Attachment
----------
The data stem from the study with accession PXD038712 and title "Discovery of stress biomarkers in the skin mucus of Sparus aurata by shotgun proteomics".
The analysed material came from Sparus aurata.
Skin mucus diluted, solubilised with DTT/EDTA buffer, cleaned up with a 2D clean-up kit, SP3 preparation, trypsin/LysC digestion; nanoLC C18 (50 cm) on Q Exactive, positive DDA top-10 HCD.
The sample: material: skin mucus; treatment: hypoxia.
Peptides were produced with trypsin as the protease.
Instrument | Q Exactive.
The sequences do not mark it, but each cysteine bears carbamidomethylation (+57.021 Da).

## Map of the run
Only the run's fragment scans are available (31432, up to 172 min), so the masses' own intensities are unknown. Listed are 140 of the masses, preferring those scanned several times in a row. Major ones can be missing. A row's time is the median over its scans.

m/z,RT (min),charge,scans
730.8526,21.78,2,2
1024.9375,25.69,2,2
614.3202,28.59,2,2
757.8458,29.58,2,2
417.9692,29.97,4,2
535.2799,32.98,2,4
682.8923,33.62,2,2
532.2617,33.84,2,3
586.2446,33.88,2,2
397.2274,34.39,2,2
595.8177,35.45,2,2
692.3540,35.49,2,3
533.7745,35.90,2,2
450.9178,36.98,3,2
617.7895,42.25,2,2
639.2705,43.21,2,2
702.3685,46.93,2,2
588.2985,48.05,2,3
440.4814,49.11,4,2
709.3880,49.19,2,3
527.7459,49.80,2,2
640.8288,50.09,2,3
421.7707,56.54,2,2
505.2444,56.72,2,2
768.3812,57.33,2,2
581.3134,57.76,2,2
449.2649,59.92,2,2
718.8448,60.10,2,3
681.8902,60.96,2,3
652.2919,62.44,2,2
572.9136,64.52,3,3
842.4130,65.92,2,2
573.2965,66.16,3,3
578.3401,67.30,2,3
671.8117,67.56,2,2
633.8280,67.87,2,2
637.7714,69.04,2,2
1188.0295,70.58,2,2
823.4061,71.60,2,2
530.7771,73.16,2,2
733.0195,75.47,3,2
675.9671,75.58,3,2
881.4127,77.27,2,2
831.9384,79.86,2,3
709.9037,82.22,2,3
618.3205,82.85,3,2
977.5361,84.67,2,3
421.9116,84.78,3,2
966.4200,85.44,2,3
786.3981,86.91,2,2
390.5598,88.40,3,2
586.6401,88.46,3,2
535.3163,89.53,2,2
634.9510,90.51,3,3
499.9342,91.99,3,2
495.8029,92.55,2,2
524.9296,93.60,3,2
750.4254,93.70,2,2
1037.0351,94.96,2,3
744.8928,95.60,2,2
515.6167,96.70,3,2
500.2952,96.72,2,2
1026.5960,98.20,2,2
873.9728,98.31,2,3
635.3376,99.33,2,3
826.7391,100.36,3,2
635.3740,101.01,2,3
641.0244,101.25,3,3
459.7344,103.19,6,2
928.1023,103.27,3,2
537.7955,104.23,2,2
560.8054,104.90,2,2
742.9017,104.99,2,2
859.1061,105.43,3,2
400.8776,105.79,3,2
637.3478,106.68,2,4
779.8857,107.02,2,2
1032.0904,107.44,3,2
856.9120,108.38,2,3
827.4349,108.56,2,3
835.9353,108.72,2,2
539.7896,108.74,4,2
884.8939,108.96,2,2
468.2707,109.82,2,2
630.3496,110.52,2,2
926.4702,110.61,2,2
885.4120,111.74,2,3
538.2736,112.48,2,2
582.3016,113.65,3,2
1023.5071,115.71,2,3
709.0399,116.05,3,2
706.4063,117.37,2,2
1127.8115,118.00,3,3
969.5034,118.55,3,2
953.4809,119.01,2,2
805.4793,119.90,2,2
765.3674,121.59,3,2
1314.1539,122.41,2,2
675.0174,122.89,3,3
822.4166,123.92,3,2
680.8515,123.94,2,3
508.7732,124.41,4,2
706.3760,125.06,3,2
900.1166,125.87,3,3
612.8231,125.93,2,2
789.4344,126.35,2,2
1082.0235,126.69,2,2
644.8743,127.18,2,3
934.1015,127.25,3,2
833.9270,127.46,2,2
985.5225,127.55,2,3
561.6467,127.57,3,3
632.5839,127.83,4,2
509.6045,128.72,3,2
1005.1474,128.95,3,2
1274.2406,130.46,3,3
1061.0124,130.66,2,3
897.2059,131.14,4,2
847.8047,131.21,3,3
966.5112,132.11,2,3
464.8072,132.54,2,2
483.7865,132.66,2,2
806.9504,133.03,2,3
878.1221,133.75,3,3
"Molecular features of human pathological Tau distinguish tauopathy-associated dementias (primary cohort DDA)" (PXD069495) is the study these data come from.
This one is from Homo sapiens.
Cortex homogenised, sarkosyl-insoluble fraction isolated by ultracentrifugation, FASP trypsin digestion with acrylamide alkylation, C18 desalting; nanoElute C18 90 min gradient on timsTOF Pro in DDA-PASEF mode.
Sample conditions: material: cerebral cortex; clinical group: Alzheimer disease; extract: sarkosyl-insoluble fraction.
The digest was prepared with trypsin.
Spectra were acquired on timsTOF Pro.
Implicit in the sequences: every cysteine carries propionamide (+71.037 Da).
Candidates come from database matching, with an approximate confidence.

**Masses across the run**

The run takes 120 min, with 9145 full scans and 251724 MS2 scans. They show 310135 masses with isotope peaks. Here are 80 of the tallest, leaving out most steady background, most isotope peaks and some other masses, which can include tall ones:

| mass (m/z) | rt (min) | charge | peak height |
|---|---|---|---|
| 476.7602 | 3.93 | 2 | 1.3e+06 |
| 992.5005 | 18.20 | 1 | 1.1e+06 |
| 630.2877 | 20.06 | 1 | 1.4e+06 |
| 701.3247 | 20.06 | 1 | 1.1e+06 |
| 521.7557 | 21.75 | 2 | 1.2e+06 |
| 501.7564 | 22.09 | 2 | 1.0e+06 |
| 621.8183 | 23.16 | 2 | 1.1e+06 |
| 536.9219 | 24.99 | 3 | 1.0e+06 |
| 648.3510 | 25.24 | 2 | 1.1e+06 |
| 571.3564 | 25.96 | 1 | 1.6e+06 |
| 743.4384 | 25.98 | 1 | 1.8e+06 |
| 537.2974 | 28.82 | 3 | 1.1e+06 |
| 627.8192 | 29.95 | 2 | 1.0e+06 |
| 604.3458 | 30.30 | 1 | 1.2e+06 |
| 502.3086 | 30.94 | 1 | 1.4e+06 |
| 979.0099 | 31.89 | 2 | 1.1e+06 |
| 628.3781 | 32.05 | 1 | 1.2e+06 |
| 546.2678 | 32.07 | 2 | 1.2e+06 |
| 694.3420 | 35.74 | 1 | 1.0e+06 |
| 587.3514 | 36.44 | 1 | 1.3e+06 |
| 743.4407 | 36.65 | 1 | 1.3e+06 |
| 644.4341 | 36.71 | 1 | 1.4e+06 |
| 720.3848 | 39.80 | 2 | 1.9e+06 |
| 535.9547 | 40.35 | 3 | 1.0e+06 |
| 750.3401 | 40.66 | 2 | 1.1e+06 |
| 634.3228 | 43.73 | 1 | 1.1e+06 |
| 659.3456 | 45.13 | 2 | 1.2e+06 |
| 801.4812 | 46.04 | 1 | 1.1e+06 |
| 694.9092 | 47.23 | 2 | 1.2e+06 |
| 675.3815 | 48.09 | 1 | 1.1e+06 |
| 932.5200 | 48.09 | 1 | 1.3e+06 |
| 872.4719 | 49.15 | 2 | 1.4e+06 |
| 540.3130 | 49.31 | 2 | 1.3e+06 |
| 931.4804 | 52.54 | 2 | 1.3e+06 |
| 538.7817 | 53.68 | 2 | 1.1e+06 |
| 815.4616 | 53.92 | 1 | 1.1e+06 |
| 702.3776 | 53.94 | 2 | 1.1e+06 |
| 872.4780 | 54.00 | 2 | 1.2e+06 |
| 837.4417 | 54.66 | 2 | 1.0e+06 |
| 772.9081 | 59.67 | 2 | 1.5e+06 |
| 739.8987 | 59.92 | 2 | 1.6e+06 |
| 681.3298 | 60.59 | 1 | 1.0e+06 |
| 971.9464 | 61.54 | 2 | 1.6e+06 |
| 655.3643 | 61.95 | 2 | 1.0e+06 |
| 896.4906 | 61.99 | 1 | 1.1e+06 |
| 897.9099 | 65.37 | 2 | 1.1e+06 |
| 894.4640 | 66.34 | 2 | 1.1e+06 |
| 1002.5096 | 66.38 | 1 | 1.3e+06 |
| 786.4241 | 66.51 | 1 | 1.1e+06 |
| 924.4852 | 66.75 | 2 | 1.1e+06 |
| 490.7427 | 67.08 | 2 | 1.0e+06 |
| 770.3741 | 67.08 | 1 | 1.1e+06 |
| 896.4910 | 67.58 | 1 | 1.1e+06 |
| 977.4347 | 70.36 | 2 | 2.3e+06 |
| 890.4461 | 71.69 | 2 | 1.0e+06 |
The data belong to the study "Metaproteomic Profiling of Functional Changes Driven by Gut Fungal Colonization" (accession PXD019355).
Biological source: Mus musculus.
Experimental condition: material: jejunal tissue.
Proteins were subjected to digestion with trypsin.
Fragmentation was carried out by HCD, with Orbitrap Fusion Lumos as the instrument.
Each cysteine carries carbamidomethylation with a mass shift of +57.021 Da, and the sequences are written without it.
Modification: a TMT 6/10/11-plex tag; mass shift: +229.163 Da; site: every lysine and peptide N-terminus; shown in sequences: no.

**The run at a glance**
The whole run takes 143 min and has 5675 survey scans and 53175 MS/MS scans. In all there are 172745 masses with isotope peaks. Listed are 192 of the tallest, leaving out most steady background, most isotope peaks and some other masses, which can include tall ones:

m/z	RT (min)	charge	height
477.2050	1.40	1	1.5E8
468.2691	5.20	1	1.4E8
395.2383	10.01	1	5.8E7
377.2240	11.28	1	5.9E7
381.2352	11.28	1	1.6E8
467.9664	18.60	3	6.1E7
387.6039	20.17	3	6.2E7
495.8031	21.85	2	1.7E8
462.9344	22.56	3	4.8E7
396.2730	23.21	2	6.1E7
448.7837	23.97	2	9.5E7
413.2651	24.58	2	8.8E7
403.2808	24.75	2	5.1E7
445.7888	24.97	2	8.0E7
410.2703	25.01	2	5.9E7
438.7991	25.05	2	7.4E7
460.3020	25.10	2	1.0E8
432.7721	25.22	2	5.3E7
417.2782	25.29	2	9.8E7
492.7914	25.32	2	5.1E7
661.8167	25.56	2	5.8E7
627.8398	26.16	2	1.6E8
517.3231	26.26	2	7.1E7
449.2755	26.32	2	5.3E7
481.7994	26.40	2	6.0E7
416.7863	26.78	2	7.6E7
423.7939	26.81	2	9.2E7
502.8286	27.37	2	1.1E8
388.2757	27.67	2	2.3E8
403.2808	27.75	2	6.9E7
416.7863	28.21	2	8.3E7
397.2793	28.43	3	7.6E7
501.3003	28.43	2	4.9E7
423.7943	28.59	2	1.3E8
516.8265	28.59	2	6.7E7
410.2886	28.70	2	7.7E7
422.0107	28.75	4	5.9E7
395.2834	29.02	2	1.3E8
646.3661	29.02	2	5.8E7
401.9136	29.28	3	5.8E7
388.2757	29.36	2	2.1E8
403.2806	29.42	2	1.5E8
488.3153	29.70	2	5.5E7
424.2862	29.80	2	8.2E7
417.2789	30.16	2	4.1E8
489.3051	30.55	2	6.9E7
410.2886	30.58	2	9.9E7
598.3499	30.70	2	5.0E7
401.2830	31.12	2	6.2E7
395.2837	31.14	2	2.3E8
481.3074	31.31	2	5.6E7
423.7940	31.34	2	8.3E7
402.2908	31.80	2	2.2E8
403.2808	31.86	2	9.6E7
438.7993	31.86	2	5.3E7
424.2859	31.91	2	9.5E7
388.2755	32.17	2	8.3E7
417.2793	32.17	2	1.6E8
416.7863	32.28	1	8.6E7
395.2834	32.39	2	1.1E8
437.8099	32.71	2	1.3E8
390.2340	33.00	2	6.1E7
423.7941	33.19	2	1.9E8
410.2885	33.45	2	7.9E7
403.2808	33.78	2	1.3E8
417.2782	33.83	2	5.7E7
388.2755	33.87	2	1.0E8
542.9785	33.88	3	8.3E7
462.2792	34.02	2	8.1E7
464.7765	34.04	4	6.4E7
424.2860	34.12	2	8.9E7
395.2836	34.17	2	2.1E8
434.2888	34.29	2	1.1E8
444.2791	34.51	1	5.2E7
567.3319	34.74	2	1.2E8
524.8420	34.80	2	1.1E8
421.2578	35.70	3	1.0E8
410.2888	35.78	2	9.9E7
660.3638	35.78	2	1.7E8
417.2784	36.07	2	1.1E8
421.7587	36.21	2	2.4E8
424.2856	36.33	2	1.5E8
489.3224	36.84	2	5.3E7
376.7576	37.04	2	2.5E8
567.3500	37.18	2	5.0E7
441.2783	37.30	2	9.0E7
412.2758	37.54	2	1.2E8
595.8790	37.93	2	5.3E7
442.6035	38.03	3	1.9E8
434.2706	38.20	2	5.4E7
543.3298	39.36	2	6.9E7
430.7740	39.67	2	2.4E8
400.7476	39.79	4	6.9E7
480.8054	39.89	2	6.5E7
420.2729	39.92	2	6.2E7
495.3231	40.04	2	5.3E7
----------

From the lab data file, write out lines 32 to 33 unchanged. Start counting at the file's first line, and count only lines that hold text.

640.8288,50.09,2,3
421.7707,56.54,2,2